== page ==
You wanted VMTN back? VMUG to the rescue!

I’ve written about VMTN in the past and discussed the return of VMTN many times within VMware with various people all the way up to our CTO. Unfortunately due to various reasons it never happened, but fortunately the VMUG organization jumped on to it not too long ago and managed to get it revamped. If you are interested in it then see the blurb below, visit the VMUG website and sign up. I can’t tell you how excited I am about this and how surprised I was that the VMUG team has managed to pull this off in a relatively short time frame. Thanks VMUG!

Source: VMUG – EVALExperience!
VMware and VMUG have partnered with Kivuto Solutions to provide VMUG Advantage Subscribers a customized web portal that provides VMUG Advantage Subscribers with self-service capability to download software and license keys. Licenses to available VMware products are regularly updated and posted to the self-service web portal. The licenses available to VMUG Advantage Subscribers are 365-day evaluation licenses that require a one-time, annual download. Annual product downloads ensure that Subscribers receive the most up-to-date versions of products.

Included products are:

A new 365 entitlement will be offered with the renewal of your yearly VMUG Advantage Subscription. Software is provided to VMUG Advantage Subscribers with no associated entitlement to support services, and users may not purchase such services in association with the EVALExperience licenses.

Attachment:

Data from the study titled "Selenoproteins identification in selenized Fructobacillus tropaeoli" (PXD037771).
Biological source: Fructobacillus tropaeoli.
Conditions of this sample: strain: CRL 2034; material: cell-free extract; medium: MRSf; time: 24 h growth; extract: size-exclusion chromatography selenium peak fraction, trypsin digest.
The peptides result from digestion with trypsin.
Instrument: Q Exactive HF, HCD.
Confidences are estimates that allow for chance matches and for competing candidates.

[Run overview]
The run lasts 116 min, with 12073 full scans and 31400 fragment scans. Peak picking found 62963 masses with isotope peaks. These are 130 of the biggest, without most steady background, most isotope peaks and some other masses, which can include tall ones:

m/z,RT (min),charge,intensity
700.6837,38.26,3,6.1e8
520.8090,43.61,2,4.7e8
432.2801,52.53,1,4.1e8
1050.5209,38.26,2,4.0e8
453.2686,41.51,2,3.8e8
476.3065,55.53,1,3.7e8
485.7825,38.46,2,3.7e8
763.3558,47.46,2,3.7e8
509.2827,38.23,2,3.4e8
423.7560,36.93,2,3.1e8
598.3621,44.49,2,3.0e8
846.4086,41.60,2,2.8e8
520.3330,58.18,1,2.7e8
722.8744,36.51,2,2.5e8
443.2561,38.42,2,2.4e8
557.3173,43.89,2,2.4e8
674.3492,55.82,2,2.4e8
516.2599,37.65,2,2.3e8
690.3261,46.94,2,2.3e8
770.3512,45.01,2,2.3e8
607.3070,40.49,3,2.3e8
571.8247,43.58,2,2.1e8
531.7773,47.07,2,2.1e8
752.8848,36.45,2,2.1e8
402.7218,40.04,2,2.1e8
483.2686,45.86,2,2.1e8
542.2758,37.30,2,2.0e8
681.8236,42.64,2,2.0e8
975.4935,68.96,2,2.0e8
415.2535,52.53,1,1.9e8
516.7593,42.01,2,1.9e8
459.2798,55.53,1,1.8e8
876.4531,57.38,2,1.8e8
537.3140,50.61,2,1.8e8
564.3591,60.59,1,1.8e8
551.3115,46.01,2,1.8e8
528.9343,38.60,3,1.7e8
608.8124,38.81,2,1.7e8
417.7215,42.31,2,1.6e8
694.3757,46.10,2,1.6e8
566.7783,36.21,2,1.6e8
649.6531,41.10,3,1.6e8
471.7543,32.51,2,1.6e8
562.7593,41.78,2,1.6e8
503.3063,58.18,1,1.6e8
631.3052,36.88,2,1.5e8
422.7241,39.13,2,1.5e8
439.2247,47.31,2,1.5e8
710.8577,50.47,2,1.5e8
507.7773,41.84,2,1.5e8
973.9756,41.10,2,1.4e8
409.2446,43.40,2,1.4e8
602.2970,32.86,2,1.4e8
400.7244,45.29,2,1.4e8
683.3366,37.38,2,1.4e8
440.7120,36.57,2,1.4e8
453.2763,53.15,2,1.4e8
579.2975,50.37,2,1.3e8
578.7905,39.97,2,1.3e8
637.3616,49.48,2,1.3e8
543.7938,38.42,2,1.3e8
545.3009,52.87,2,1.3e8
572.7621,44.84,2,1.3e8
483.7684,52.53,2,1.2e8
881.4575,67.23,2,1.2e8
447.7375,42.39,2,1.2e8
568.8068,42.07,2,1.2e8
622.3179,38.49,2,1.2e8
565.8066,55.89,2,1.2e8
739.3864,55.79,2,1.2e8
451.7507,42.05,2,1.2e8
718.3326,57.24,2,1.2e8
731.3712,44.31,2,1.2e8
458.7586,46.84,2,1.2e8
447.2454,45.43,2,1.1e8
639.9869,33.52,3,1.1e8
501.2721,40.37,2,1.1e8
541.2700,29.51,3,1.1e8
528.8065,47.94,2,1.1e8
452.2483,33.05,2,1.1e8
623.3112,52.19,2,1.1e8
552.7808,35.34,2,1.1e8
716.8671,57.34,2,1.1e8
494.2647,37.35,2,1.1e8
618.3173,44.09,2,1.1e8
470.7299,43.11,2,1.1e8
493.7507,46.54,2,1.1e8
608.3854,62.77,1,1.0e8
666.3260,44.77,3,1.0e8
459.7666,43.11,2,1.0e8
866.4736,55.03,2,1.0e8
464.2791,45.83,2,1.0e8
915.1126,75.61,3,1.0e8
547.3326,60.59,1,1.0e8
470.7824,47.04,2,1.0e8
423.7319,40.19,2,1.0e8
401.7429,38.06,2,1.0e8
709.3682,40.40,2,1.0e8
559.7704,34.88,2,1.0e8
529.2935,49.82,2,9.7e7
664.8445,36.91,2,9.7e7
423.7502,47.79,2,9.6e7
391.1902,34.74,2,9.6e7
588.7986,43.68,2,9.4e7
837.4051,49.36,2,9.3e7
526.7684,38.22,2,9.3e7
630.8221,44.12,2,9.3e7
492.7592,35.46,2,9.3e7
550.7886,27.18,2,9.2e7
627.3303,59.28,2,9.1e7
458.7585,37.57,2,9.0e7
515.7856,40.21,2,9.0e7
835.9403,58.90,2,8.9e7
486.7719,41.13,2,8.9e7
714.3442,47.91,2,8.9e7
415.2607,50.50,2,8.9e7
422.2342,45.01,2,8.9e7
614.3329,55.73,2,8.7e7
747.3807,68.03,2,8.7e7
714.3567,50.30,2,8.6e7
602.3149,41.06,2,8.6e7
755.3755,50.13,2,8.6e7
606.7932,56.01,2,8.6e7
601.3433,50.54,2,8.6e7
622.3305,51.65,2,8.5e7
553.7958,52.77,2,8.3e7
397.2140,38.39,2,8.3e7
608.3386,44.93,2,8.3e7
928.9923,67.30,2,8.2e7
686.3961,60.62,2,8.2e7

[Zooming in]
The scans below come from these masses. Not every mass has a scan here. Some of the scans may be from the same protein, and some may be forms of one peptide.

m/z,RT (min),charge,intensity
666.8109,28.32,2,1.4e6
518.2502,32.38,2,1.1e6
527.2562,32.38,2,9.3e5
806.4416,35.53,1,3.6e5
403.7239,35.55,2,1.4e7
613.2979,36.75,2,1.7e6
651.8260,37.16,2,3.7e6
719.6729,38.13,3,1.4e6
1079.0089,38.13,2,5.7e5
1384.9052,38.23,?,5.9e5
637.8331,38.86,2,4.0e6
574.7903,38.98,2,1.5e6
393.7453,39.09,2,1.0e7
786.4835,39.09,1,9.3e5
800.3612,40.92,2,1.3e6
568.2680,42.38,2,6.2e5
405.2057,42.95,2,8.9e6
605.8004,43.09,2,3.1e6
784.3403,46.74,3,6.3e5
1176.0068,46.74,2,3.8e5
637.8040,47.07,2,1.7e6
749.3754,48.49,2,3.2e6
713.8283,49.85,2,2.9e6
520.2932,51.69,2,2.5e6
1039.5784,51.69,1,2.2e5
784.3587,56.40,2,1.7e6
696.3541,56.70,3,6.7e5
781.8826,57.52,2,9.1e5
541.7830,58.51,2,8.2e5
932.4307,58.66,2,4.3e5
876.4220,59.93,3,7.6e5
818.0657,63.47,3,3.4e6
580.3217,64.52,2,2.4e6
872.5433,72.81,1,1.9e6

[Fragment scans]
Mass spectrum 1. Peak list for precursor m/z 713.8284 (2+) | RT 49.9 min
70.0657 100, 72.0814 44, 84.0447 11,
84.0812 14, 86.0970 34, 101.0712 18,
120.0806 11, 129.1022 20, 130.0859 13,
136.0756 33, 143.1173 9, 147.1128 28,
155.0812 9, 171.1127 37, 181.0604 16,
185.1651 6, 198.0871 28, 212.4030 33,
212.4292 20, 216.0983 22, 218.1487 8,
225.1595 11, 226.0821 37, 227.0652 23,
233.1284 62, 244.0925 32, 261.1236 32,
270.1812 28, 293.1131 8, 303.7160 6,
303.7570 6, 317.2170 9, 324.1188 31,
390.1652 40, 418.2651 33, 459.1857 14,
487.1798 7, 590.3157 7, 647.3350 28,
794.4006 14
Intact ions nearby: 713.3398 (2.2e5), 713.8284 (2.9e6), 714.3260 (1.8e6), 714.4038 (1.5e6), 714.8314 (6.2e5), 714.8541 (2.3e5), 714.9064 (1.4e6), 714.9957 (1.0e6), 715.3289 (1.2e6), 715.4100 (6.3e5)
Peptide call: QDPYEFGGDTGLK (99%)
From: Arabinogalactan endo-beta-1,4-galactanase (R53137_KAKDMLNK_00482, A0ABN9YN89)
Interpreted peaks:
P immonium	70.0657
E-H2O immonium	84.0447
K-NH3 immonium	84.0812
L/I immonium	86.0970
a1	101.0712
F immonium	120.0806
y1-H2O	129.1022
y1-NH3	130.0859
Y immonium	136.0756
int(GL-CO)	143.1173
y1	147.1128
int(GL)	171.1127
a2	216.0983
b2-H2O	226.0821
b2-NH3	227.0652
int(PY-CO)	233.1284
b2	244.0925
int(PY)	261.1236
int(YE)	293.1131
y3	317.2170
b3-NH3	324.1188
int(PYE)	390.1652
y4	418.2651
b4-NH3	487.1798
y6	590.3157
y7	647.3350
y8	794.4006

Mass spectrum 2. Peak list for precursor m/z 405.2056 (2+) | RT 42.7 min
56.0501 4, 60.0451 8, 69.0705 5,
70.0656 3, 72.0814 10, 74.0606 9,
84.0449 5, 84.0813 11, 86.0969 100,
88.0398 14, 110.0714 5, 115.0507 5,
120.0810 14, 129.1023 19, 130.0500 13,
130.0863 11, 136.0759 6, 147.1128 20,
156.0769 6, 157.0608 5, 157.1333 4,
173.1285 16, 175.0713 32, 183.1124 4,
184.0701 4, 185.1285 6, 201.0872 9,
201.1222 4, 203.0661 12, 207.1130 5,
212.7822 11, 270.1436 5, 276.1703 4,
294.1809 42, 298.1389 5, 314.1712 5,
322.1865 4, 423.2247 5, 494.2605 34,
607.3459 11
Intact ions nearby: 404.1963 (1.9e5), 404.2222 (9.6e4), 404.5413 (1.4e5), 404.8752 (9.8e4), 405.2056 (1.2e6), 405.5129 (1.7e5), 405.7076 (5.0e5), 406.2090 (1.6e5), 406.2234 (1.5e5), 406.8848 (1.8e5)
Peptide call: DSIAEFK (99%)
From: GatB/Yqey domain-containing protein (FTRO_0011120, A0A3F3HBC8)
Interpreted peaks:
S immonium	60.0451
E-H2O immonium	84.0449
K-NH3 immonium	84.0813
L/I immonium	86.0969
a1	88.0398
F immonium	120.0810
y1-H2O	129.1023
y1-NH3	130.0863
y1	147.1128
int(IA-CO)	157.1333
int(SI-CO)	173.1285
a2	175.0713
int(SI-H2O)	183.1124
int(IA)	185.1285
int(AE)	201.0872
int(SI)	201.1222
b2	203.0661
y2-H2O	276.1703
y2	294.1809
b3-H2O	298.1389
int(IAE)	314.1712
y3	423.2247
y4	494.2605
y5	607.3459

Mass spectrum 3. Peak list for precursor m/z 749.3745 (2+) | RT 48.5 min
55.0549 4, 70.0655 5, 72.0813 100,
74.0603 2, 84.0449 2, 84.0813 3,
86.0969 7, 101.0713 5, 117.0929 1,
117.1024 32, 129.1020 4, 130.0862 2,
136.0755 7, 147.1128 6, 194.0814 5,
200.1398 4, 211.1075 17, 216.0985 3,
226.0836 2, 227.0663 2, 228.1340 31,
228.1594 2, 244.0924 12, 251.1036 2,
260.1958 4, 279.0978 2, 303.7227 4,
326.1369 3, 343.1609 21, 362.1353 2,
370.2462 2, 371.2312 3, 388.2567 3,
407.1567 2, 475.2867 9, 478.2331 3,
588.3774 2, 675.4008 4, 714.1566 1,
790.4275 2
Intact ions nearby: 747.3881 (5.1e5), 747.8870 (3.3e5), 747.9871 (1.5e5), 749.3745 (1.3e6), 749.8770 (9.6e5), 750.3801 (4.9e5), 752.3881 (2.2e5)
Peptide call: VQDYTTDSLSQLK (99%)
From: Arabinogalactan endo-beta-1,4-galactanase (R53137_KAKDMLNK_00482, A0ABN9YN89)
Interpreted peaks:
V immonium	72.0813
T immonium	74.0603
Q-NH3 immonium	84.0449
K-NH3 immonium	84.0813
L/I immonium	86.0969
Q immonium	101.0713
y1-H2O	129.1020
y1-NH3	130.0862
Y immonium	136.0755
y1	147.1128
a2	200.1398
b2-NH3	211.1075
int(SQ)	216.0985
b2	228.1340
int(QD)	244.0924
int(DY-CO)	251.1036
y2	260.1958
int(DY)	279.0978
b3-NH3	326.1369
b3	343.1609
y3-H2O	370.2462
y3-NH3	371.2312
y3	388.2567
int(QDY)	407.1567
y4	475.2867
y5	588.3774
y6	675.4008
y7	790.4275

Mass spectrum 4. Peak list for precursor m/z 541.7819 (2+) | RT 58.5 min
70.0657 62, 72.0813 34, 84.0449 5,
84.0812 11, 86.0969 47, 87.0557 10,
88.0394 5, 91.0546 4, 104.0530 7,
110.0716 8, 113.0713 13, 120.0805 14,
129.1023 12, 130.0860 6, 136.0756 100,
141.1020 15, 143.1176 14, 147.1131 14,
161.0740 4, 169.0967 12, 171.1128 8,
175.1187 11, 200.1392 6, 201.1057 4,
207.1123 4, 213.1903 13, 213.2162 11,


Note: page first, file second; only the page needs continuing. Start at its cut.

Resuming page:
DRS is just a load balancing solution…

Recently I’ve been hearing this comment more and more, DRS is just a load balancing solution. It seems that some folks spread this FUD to diminish what DRS really is and does. Let me start by saying that DRS is not a load balancing solution. The ultimate goal of DRS is to ensure all workloads receive the resources they demand. Frank Denneman has a great post on this topic as this has led to some confusion in the past. I would advise reading it if you want to understand why exactly VMs are not moved while the cluster seems imbalanced. In short: why balance VMs when the VMs are not constraint? In other words, DRS has a VM centric view of the virtual world and not a host centric… In the end, it is all about your applications and how they perform and not necessarily about the infrastructure it is hosted on, DRS cares about VM/Application happiness. Also, keep in mind that there is a risk and a cost involved with every move you do.